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Confronting the Ethics of Power in Collaborative Self-Study Research

  • Alexander CuencaEmail author
  • Meredith Park Rogers
Chapter
Part of the Self-Study of Teaching and Teacher Education Practices book series (STEP, volume 20)

Abstract

Despite the focus on exploring self in self-study research, all forms of practitioner-researcher are socially located. Consequently, self-study is as much an exploration of the self, as much as it is of the not-self—the various other individuals that interact with a practitioner-researcher at any given time during a study (Hamilton & Pinnegar, 1998). Conducting research about the self and interacting with others inevitably leads to ethical questions about issues such as confidentiality, informed consent, and the nature of assent. Within collaborative self-studies, additional interpersonal ethical tensions arise concerning issues such as fairness and equity.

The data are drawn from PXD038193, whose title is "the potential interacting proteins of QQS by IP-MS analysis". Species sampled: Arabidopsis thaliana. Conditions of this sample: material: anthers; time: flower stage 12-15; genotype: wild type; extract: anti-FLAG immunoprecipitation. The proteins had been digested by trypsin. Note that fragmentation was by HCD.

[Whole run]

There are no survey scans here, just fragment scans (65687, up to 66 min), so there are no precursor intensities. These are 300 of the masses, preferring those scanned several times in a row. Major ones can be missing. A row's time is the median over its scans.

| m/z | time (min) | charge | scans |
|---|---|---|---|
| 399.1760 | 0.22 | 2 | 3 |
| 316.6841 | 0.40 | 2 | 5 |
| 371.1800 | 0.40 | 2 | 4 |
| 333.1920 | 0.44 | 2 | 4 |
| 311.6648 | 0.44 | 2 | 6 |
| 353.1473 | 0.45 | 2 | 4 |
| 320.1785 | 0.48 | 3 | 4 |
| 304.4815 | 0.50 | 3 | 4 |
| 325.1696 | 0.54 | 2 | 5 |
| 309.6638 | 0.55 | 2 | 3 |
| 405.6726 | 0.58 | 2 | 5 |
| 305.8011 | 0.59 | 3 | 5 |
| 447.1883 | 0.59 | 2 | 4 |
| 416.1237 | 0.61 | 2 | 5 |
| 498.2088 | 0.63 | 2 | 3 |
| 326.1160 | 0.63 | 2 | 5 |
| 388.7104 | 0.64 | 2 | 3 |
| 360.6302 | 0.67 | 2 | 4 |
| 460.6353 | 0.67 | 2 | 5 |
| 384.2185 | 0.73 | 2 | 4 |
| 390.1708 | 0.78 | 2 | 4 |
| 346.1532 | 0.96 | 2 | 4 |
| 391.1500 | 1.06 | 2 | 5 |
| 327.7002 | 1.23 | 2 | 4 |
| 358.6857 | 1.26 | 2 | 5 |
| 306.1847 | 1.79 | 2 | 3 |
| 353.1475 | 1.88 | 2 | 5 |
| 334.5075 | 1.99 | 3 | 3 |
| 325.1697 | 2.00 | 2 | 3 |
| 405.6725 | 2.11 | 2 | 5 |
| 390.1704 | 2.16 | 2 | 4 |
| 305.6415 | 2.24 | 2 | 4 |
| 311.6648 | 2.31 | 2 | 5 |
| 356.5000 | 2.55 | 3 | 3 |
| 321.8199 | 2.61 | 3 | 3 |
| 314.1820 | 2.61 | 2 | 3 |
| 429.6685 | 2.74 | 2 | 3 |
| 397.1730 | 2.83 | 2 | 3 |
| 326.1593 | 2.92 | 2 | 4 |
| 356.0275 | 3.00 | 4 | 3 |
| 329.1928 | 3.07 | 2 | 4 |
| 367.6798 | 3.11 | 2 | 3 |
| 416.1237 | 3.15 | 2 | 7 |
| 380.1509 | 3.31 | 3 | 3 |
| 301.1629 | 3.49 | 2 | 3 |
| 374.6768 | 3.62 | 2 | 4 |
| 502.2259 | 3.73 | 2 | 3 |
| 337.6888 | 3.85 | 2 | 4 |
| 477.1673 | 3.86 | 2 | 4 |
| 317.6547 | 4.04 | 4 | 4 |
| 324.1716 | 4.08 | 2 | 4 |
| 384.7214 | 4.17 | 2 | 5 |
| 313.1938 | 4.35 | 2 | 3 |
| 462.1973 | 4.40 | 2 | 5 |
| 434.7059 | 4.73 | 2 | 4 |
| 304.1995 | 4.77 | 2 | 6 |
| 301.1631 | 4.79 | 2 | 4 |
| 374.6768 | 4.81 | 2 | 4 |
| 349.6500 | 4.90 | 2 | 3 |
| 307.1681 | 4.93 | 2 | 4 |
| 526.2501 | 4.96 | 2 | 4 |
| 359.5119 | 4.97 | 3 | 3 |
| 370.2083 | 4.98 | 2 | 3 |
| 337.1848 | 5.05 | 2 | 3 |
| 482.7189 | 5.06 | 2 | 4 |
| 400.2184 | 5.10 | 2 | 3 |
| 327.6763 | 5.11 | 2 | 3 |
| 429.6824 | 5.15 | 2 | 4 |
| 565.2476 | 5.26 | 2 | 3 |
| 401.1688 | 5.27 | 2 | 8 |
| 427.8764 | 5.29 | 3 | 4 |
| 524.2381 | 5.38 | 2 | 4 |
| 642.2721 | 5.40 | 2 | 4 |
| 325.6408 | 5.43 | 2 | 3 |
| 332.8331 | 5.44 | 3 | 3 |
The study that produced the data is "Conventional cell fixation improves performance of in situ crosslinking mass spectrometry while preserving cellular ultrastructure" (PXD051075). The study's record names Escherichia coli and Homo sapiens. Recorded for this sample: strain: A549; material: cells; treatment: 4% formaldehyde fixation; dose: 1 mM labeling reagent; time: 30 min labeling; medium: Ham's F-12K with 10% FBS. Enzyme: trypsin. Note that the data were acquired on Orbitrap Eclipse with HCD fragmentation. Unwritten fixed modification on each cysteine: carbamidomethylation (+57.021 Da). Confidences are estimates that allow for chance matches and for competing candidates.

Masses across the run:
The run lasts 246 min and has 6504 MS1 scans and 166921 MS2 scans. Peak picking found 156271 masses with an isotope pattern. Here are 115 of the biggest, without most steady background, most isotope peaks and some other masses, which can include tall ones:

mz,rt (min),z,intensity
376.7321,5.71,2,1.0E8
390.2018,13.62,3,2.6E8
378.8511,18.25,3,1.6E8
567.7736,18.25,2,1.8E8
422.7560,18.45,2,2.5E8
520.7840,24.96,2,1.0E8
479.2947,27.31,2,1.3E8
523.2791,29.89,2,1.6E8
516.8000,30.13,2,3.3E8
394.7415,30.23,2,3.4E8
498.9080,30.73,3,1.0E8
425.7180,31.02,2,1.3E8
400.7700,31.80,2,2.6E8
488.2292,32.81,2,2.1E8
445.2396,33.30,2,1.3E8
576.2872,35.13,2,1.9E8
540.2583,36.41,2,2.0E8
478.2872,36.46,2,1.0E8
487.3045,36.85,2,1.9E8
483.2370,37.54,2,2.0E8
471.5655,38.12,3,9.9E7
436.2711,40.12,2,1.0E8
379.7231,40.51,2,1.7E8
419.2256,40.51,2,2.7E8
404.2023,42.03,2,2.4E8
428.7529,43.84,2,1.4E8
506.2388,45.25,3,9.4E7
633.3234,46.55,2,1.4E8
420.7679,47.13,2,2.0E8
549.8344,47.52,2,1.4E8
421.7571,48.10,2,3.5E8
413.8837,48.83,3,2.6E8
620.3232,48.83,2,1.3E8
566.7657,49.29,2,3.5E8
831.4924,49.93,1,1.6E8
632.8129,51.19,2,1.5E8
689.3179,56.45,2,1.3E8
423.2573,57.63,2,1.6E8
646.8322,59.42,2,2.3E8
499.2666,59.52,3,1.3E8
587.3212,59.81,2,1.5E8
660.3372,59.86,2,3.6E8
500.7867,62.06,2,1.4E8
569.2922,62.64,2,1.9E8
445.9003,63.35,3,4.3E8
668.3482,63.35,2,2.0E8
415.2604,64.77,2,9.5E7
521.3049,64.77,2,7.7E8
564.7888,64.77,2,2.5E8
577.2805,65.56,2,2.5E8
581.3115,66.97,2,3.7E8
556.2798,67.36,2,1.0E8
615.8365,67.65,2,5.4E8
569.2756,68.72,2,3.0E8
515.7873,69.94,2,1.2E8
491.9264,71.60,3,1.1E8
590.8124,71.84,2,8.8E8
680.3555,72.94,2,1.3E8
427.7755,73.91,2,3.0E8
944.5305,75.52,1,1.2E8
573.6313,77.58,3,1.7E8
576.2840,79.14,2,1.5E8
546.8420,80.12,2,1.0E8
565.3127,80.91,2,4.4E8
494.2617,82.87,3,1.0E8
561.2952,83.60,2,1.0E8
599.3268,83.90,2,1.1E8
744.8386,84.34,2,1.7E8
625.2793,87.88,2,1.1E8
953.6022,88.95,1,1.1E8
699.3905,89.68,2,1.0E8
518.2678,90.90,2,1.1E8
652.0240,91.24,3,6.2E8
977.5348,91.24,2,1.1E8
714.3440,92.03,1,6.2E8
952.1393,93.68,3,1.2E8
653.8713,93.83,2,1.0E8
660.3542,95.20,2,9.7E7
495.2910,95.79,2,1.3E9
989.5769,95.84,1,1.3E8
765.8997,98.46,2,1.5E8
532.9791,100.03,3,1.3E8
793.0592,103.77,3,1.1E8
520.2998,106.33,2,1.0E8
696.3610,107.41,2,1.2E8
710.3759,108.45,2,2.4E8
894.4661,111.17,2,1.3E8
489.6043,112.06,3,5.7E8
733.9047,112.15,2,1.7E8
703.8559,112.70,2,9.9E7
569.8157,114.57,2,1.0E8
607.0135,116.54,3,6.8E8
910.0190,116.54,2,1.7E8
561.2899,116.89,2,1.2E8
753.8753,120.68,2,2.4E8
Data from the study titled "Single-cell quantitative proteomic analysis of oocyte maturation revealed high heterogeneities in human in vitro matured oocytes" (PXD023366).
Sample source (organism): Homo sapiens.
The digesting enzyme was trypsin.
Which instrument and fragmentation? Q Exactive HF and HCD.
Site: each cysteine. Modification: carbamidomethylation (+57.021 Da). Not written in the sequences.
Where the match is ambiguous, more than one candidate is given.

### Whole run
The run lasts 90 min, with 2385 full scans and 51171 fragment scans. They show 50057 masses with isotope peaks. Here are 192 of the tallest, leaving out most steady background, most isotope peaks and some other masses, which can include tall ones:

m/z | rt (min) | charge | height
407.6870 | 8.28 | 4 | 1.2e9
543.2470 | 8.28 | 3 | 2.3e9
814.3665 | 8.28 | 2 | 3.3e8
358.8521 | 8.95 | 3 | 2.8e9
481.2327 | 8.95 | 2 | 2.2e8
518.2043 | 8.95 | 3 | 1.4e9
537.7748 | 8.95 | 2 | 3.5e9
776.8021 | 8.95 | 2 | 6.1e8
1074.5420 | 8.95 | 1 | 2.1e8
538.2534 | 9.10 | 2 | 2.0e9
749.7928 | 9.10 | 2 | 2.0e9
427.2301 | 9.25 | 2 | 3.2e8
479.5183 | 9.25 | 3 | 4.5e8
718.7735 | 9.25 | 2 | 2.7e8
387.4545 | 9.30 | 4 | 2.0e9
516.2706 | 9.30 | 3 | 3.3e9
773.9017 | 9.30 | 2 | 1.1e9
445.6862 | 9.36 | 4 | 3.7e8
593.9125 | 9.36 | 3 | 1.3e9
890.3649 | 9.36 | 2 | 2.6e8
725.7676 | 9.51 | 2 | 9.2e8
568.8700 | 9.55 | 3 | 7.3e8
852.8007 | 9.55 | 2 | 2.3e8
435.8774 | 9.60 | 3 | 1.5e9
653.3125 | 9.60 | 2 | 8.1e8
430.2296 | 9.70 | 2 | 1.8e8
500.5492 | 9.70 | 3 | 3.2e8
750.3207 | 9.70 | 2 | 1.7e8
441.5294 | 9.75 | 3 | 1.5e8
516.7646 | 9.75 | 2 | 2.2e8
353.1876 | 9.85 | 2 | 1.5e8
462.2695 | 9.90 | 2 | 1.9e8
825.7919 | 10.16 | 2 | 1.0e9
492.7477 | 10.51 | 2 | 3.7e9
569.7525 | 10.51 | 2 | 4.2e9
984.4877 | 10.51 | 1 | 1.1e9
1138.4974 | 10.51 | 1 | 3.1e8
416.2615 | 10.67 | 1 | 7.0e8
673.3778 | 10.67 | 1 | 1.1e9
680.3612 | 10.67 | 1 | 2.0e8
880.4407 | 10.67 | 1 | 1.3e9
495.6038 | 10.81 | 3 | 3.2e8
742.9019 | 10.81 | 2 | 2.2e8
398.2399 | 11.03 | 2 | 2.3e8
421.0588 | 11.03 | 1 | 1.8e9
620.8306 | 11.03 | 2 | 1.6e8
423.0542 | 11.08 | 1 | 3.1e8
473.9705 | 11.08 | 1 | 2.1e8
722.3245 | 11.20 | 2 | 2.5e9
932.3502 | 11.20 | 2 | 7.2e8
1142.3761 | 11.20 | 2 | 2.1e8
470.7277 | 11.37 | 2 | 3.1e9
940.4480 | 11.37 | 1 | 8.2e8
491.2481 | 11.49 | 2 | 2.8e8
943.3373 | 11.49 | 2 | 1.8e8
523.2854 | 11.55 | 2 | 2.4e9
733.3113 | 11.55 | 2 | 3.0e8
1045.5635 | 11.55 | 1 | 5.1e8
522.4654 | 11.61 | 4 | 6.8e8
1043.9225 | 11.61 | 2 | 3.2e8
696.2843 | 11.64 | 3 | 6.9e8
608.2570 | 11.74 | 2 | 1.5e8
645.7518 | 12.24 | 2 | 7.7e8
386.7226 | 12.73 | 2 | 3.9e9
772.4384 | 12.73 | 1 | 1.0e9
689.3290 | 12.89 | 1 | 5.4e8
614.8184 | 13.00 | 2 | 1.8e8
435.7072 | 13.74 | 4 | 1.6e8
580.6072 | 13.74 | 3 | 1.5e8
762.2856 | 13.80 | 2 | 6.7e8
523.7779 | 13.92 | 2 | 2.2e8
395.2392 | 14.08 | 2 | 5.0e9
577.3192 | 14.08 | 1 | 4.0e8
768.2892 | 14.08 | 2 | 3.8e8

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Copyright information

© Springer Nature Singapore Pte Ltd. 2019

Authors and Affiliations

  1. 1.School of EducationIndiana UniversityBloomingtonUSA
  2. 2.Indiana UniversityBloomingtonUSA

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